By SeeFoon Chan-Koppen
Pics by Tan Mei Kuan
It has been years since I had a bang-up, GENUINE Kampung Malay meal with all the classic dishes and condiments that today, appear to have gone the way of the Dodo bird (as in extinct!) Most roadside eating places have Tom Yam emblazoned all over their signboards and (hello?) Tom Yam is a Thai dish and the ones I’ve tasted come nowhere near the real McCoy I’ve had in Thailand. Plus they are usually laden with MSG, which as readers of my column may have noticed, I am on a strong campaign to eradicate from all kitchens!!
It was therefore such a real pleasure to be invited to a preview tasting of the Citarasa Nusantara spread at the Dome Restaurant in Meru Valley Resort recently in anticipation of Ramadan and all the feasting that goes with breaking fast.
I am familiar with the Western, Chinese and local dishes at the Dome as I eat there quite regularly and I can vouch for the quality of most of the dishes served here. But the Kampung Malay food prepared by Chef Din is a treat and usually only available by special order for functions and events. Other than the Chicken Berempah which is on the regular menu, everything else that is being presented on the Ramadan Buffet for this limited time only is by special order.
So in great anticipation I sat down to taste the various dishes that will be served on their buffet spread in the Malay section with Director Chris Bock, Leong Mei Yee and Executive Chef Desmond who kept doing the ‘now-you-see-me-now-you-don’t’ act as he dashed back and forth to the kitchen.
And I was not disappointed.
Everyone living in Malaysia knows about rendang with almost every state having their own unique variation. Rendang Tok, however is a special rendang recipe for which Perak is renowned. With “Tok” to mean royalty, Perak’s rendang tok is literally food befitting the kings!
The Rendang Tok at the Dome goes one better. Instead of the usual beef chunks it is a large lamb shank, with the spiced gravy being greatly reduced from prolonged simmering until all that’s left is a thick layer that not only coats the meat but permeates every fibre of it, tender, luscious, moist mouthfuls that fall off the bone and sent me into paroxysms of foodie delight. This is a ‘die, die, must try’ dish.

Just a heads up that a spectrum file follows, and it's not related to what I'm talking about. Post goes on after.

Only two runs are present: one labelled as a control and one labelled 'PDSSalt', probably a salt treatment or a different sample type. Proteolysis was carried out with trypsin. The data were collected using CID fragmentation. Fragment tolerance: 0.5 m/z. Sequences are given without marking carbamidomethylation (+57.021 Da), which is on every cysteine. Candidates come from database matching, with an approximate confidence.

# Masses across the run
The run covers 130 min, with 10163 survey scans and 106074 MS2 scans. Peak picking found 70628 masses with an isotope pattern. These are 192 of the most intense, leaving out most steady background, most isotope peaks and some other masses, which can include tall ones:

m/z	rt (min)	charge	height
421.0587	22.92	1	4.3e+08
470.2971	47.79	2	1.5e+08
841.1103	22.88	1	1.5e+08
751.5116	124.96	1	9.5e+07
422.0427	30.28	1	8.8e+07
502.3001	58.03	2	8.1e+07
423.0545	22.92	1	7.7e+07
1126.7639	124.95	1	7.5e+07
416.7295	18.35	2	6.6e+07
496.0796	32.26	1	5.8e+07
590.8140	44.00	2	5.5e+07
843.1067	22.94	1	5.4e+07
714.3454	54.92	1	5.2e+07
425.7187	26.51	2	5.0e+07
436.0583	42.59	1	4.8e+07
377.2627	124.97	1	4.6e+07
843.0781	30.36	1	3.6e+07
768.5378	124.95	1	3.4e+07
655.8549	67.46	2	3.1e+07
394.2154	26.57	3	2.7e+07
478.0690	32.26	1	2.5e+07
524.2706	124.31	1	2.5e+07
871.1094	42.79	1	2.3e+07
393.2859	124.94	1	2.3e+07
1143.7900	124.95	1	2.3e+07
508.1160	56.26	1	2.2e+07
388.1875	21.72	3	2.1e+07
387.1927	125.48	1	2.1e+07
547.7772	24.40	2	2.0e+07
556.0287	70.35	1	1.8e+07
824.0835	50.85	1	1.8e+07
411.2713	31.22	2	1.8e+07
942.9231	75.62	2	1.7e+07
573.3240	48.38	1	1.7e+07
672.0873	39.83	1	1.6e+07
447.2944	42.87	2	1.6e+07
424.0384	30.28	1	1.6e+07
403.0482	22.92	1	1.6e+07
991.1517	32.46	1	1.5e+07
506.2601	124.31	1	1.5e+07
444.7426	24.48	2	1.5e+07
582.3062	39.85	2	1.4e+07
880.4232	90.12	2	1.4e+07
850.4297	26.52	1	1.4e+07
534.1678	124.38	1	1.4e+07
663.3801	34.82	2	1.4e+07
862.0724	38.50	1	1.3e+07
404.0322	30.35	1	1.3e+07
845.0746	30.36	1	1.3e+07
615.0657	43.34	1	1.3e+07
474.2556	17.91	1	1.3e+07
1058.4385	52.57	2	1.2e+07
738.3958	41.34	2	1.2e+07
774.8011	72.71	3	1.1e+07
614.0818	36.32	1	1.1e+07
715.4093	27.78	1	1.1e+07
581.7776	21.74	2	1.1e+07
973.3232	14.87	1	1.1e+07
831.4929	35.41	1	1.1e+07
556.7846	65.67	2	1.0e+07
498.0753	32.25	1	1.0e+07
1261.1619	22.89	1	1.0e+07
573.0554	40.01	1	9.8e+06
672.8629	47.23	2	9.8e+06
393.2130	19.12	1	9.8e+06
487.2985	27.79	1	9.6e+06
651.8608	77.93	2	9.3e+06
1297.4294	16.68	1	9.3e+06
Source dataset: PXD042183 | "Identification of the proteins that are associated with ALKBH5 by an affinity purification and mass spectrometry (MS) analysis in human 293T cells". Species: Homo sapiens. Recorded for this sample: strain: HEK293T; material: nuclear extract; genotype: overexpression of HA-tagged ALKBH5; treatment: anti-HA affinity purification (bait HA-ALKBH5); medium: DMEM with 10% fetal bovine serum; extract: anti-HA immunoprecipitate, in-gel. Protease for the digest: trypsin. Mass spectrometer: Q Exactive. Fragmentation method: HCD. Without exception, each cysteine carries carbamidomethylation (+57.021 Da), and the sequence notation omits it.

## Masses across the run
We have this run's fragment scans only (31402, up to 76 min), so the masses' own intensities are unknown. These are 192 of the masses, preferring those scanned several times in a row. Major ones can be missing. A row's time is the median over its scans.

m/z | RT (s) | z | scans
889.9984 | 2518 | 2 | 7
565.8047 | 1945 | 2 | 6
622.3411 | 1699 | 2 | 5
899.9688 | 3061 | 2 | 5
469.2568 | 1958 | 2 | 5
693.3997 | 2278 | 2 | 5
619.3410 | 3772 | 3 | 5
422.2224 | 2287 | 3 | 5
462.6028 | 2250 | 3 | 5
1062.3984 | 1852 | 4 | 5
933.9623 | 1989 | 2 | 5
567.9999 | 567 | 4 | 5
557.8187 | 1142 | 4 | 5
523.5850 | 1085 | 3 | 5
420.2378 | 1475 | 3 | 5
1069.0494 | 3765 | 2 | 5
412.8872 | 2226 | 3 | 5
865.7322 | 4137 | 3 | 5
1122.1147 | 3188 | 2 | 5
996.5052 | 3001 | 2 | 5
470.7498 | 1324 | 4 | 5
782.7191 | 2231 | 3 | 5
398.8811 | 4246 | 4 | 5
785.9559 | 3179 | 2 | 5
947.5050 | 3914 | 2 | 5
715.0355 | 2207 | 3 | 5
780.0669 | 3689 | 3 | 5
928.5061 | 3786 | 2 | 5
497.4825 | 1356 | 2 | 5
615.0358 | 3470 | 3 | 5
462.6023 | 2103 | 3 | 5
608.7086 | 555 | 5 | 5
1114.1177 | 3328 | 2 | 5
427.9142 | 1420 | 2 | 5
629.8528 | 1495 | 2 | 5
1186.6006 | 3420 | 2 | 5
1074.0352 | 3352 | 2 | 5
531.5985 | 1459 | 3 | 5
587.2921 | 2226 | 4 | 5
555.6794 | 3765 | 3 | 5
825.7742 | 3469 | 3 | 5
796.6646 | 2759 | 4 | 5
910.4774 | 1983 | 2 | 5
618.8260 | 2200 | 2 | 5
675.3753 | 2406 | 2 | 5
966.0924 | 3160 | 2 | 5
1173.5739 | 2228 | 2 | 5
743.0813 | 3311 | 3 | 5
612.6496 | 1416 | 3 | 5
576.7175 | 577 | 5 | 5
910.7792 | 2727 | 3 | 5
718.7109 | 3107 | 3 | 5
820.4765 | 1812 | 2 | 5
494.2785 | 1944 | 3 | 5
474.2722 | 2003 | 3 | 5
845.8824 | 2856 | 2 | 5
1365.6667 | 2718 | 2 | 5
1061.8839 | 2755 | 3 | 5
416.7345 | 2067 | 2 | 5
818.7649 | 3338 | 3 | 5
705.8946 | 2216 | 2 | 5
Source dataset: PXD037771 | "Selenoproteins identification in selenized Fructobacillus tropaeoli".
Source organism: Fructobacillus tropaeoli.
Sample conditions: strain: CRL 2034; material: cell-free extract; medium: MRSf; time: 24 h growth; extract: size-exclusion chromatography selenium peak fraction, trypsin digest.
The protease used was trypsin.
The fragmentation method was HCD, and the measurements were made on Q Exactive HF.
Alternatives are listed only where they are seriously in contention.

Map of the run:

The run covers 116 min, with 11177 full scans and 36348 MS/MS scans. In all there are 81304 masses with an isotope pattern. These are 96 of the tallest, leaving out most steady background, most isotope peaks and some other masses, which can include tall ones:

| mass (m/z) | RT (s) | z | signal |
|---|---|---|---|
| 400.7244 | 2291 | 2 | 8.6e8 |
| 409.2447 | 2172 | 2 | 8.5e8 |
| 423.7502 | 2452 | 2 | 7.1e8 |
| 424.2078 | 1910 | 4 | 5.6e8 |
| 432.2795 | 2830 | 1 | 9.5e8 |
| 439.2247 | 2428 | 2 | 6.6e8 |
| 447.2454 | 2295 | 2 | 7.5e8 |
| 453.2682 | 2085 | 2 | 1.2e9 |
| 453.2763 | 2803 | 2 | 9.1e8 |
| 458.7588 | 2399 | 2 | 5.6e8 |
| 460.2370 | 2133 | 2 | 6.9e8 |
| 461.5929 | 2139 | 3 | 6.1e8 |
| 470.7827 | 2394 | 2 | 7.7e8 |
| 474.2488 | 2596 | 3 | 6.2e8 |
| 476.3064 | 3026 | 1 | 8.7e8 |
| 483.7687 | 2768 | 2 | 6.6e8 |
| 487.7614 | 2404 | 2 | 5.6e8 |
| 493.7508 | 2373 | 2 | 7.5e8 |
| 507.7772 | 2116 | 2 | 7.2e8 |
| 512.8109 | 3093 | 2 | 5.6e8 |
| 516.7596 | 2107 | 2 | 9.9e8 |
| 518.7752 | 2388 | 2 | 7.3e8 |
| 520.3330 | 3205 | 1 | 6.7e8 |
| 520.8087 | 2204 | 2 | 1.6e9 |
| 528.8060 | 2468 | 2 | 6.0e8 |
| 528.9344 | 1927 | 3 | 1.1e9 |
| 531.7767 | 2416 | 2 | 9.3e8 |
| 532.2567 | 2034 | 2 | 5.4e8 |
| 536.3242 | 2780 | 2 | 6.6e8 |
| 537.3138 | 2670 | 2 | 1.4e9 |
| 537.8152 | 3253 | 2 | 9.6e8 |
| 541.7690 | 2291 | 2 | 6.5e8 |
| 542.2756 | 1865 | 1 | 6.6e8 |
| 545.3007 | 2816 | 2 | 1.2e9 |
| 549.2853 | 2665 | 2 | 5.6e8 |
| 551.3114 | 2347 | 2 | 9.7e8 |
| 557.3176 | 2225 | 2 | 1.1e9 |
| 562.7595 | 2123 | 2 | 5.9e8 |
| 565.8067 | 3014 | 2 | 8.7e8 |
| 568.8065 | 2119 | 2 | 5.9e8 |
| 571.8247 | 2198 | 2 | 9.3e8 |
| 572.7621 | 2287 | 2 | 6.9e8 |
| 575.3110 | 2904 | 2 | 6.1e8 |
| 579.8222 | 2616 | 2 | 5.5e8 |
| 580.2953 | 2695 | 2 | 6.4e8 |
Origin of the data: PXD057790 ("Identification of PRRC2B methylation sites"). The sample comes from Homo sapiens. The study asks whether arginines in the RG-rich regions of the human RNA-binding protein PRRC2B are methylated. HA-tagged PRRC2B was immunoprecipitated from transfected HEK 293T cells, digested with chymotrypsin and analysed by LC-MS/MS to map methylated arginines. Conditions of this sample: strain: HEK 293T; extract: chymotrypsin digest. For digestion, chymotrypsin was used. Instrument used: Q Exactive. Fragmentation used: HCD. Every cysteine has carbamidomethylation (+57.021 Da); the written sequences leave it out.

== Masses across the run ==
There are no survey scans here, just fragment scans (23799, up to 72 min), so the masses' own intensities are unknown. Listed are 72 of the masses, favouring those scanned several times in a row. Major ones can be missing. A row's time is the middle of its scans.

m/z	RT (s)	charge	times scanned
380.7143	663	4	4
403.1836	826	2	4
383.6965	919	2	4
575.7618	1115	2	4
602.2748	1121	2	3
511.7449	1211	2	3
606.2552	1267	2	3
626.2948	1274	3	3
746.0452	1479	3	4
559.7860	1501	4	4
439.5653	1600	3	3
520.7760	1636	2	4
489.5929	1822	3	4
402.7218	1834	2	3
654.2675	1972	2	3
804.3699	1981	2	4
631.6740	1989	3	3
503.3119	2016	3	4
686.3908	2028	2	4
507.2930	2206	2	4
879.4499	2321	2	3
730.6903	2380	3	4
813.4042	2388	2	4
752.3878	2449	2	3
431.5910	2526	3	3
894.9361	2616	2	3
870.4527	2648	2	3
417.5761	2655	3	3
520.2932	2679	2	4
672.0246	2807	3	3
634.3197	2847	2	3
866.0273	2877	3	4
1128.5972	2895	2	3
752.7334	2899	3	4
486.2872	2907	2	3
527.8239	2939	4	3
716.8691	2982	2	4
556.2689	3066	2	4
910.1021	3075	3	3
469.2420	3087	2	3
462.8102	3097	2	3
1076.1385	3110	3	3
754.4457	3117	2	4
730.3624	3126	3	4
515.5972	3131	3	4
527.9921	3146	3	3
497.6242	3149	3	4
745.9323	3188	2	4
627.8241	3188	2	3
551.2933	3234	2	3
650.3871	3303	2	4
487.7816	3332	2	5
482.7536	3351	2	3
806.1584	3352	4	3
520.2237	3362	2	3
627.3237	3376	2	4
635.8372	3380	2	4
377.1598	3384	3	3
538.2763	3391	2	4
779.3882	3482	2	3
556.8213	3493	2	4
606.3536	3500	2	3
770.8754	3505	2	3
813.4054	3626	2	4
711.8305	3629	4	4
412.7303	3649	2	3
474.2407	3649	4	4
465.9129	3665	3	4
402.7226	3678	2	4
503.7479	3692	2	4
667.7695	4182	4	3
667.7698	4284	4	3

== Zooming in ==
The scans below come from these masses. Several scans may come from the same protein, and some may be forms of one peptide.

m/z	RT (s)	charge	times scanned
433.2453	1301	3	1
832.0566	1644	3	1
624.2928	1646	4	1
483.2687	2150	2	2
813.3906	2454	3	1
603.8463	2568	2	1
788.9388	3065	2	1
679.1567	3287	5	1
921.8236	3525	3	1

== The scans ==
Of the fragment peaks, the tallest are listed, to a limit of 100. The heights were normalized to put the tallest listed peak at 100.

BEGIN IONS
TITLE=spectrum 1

The Nasi Kerabu Kelantanese comes with Budu, a fermented fish sauce popular in Kelantan and the E. Coast of Malaysia, shredded raw vegetables, salted egg, keropok ikan or fish crackers, a chilli pickle and fish floss. Mixed by yourself or have them mix it for you and every mouthful is a burst of flavours and textures.
Ikan Perkasam Gelama was a fried fish with sourish tangy notes provided by asam keping and topped with roughly ground fried dry rice that gave the dish a delectable crunch.
The Ulam-ulaman (assorted raw greens like wing beans, cucumber, blanched ladies fingers and various leaves) arrived with two tantalising sambals, one a homemade sambal belacan (shrimp paste) and another the cincalok (preserved tiny shrimps seasoned with chopped shallots, chillies and limau kasturi – a local lime). Both the dips were very well rounded in their composition being neither too fiery nor too acidic, complementing the greens to perfection. Eaten with the Nasi Kerabu, the ulam and the dips tempered any oiliness coming from the rendang and the fried fish.
We then had the Kerabu Jantung Pisang, a salad made from banana flowers, a rare delight hardly to be found elsewhere nowadays. Mixed with an assortment of herbs and condiments, this salad was refreshing and a treat for the taste buds.
Many more Malay Kampung delights were still in store as we tucked into Pucuk Ubi Masak Lemak Telur Itik or in plain English, duck eggs cooked in a coconut sauce with Cassava leaves. This is another divine dish which I adore, the duck eggs poached to just the right consistency with the egg yolk still oozy and combined with the turmeric laced creamy coconut sauce, was heaven in a mouthful.
The Gulai Patin Masak Tempoyak was the least of my favourites. A local catfish, the Patin was cooked in a coconut sauce mixed with tempoyak, a fermented durian paste that requires an acquired taste to appreciate. Like durians for foreigners who either have a love/hate relationship with this king of fruits, tempoyak requires a further enculturation process in order to enjoy its smell and taste and although I am an avid fan of durian, I find tempoyak much harder to appreciate. But I have friends who swear by its virtues. And for those who love tempoyak, here is your opportunity to eat to your heart’s content in a conducive environment too, if you break fast at the Dome.
For dessert, don’t forget their Tapai Pulut, fermented rice pudding served with ice cream.
What I have reviewed here for my dear readers are just some of the Malay Kampung temptations on the buffet spread at the Dome. There will be three rotating menus with a set carving station featuring roasted Australian beef, chicken and Dorper lamb leg and Chicken Satay every night as well as a Cold Japanese station featuring Salmon and Tuna Sashimi, mussels on the half shell, Tiger prawns and assorted Sushi and Maki. The Noodle Stall will be alternating their offerings between Asam Laksa, Mee Rebus and Prawn Mee and the Dessert spread will have a revolving series of delectable delights to tempt your taste buds.Citarasa Nusantara will be available at the Dome Restaurant from June 5 to 22. Call 05 529 3358 for reservations. Non members are welcome. Pork Free.